Even so, Rettig Gur said, the IDF has found ways to reduce civilian casualties despite Hamas’ efforts to the contrary. Meanwhile, international diplomatic pressure against an IDF advance into Rafah has failed to account for this, he said.

IDF operations in Khan Yunis, Rettig Gur pointed out, saw a “much, much lower civilian death toll than the earlier battle in northern Gaza, in Gaza City.”

At the start of the war, he said, the IDF would “get to tunnels by removing buildings – that resulted in civilian deaths – [but] we’re not doing that now because we know how to get to those tunnels using various means, some secret, including sonar and engineering solutions. Also, [the IDF has] captured many Hamas planners, which has given them a mapped-out vision of some of these tunnel networks without having to go through them.”

Simply put, “the Israelis are learning how to pull Hamas out of those tunnels [and] dismantle those Hamas battalions without that [earlier] level of harm to civilians. That is probably, hopefully, what we’re going to see in Rafah.”


Israel questioning all previous assumptions

Rettig Gur told journalists that in the wake of the mistakes that saw Israel caught with its guard down on October 7, the Israeli security establishment is “questioning all of its assumptions about its enemies on all fronts.’’

“[Israel] is a lot more dangerous [to its enemies] because we don’t trust our own analyses anymore… the thing we misunderstood about [Hamas] was the fundamental strategy they were pursuing for a generation. And if that’s true of Hamas, it can be true of Hezbollah, and it’s true of [Iran’s other] proxies, and it’s true of ultimately Iran itself.”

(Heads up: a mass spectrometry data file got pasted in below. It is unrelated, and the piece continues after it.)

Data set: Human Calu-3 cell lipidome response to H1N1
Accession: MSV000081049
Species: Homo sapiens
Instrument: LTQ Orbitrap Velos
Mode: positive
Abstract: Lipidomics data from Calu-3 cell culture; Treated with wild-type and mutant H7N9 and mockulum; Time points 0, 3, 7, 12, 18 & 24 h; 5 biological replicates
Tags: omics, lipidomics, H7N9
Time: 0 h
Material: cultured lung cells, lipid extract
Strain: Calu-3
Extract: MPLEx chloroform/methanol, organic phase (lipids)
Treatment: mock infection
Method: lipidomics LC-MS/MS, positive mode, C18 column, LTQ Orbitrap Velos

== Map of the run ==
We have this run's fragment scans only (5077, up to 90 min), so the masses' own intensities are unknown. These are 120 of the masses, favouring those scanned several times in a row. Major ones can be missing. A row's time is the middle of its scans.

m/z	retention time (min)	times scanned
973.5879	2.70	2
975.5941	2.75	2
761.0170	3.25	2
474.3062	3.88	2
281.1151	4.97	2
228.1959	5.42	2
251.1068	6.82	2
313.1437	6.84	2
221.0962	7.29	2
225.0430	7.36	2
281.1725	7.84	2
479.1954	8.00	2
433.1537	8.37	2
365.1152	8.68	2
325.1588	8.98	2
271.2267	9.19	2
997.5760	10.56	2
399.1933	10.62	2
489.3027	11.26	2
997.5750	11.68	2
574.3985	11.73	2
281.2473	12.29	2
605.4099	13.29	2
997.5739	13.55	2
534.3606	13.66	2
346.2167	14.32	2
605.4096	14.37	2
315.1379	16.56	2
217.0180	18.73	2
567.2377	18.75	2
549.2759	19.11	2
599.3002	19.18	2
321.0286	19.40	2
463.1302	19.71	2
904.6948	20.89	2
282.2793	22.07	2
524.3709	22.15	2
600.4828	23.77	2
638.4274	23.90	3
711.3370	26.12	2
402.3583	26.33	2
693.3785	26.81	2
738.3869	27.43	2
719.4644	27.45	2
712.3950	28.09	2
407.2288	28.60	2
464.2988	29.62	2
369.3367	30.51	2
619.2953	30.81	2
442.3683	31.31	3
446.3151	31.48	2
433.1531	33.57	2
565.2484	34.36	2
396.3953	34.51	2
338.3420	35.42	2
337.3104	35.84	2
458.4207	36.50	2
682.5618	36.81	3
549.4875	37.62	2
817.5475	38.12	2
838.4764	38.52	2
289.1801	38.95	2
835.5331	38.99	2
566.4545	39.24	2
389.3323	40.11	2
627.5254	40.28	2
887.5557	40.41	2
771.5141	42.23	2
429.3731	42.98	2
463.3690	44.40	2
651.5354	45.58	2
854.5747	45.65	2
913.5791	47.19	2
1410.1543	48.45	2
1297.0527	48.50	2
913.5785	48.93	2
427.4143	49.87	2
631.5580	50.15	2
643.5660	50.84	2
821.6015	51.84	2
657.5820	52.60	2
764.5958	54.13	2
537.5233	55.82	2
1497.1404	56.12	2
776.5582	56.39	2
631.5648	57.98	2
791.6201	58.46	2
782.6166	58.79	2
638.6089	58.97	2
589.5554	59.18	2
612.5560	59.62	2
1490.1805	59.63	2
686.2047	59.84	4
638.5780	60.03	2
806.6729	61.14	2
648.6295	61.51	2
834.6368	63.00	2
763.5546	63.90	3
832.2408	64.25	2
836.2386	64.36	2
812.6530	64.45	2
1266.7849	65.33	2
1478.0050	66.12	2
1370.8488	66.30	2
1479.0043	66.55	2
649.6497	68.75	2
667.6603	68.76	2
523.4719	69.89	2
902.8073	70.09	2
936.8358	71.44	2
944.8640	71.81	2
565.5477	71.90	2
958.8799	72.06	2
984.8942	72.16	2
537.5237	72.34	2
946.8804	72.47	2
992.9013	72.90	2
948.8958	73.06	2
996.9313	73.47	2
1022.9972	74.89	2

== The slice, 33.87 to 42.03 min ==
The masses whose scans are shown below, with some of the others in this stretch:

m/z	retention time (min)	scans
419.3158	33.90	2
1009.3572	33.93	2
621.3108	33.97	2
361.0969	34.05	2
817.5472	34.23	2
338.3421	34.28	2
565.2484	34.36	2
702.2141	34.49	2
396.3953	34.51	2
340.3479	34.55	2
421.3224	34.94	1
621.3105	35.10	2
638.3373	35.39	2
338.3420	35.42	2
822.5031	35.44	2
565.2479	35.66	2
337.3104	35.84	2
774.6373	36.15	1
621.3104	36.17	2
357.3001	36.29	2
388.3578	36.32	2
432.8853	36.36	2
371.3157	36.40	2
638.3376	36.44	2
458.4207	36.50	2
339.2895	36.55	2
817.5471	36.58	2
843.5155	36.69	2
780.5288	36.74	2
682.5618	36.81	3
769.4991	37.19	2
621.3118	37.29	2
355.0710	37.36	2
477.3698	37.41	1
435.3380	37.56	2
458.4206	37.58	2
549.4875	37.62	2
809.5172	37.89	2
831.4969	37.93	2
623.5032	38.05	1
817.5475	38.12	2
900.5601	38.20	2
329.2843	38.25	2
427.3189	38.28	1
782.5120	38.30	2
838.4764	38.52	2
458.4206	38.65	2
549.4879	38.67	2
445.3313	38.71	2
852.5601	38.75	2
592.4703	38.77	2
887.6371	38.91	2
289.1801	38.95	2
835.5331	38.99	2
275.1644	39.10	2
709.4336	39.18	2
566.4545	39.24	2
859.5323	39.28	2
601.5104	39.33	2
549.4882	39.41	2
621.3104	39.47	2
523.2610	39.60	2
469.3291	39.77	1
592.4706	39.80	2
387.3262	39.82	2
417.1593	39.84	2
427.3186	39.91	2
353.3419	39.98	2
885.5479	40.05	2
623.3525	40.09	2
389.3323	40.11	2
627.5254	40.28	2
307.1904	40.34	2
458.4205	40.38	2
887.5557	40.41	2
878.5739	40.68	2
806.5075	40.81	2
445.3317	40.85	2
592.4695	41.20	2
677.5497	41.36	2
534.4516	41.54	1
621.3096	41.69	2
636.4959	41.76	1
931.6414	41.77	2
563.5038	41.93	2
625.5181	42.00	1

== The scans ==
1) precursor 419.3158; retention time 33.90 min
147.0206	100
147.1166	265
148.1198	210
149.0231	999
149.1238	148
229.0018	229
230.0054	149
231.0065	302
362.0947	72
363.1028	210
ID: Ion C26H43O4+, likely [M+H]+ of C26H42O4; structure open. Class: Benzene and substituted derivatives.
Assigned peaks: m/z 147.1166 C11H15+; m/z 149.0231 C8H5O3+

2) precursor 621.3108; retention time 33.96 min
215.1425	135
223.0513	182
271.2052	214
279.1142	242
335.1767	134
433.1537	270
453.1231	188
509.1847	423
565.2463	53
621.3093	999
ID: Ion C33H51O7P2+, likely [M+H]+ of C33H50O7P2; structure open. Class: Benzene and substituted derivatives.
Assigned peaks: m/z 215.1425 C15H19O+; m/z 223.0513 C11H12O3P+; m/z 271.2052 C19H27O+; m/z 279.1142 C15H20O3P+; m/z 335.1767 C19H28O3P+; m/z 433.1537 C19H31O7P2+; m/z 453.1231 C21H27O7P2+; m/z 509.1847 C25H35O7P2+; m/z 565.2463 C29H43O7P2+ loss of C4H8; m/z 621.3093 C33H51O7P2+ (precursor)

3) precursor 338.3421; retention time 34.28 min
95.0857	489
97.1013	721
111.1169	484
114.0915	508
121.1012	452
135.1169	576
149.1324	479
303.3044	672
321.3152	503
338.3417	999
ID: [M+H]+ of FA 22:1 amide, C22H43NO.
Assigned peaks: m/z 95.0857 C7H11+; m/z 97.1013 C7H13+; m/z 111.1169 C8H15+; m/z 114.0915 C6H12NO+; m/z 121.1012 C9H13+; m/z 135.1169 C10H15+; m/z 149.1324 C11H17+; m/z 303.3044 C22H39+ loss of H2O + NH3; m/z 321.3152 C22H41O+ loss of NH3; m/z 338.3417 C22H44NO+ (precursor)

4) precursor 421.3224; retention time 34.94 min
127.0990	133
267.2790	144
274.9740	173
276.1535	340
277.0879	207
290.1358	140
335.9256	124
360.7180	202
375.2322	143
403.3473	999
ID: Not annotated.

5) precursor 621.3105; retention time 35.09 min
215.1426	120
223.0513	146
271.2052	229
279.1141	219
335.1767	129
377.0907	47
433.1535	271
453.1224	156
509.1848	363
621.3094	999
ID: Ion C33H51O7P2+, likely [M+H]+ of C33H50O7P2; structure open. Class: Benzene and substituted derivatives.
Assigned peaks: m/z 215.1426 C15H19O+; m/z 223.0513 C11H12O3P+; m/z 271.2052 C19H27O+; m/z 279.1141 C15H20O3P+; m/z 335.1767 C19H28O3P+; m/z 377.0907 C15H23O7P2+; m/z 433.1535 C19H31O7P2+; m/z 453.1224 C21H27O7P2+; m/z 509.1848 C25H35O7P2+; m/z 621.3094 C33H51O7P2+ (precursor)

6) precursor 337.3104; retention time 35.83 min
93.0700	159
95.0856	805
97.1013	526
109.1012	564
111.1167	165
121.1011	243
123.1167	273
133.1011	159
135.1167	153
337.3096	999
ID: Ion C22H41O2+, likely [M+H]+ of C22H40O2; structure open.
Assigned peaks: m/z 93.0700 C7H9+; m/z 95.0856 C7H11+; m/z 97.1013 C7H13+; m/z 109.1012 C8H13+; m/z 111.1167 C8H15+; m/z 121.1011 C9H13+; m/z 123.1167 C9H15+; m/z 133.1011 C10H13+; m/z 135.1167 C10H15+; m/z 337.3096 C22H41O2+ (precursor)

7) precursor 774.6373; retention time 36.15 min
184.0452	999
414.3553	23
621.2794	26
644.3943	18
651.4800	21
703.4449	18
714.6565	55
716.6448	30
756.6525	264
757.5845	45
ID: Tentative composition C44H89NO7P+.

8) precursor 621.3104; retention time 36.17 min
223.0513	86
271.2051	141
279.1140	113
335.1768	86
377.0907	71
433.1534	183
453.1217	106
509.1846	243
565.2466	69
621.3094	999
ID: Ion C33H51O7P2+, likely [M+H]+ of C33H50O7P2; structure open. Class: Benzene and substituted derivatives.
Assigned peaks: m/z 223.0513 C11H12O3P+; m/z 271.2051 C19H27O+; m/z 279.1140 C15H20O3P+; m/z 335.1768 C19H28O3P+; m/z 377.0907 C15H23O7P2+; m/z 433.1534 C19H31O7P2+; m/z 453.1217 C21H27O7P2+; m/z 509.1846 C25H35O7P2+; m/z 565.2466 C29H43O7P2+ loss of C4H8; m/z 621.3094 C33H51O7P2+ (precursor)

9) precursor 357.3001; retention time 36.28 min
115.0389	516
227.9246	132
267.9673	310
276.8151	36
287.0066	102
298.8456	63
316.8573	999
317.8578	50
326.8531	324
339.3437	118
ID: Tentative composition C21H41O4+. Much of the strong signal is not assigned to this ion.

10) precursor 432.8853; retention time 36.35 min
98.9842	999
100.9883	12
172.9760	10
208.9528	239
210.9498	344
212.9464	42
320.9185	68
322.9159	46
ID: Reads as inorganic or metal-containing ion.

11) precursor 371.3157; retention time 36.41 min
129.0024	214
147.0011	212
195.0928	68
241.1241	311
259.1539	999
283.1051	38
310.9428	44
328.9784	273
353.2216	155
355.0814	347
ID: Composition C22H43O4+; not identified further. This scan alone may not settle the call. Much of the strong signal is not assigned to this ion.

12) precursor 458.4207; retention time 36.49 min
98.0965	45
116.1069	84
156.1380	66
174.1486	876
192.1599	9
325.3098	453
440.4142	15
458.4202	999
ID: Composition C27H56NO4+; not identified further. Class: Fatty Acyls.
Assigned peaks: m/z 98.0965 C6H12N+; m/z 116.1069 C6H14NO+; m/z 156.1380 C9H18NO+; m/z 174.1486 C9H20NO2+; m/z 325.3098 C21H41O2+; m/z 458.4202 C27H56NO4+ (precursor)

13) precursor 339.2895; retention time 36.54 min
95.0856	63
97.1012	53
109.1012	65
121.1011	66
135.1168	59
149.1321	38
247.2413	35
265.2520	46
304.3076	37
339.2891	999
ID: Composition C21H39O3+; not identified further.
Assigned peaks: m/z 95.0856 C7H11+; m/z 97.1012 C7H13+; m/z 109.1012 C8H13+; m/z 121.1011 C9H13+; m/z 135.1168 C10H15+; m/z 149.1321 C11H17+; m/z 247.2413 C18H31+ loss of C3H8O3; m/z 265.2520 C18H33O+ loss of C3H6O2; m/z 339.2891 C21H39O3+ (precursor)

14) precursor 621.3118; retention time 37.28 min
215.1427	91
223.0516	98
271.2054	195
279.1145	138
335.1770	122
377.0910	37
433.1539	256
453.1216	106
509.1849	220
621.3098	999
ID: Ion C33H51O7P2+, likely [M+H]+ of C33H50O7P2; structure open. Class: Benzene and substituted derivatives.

If Israel believes it can no longer trust the assumptions of deterrence upon which it has built the foundation of its military posture over the past 50 years, “then the only thing that matters is capability [and not trying to control enemy intentions].”

According to Israel’s new security philosophy, if the enemy “has an asset [such as the] 150,000 missiles Hezbollah has aimed at Israel from under 200 villages in southern Lebanon – then they intend to use it,” Rettig Gur said. 

“That’s the new Israeli vision of the world,” he added. “How could we possibly afford to assume otherwise?”

However, despite the fact that Israel has suffered painful losses and is facing a long, protracted war, Rettig Gur said Israelis weren’t feeling pessimistic.

The war, he said, put Israeli society to the test, and Israel discovered that it had incredible reserves of social capital in the form of enthusiastic and motivated soldiers and reservists, volunteerism and a sense of common bonds. 

“And all Israeli families of those soldiers and all of Israeli society, incidentally, Arabs and Jews alike, are committed to getting rid of Hamas,” Rettig Gur told Sky News.

Rettig Gur’s visit was arranged on behalf of Zahal (IDF) Disabled Veterans Organisation (ZDVO) Beit Halochem Australia, a charitable organisation aimed at helping rehabilitate disabled Israeli soldiers. According to a recent report in the Israeli newspaper Yedioth Ahronoth, the Israeli Ministry of Defence has estimated that in 2024, 12,500 new disabled veterans will be registered, a 25% increase over the 50,000 veterans currently on the Defence Ministry’s Rehabilitation Department rolls.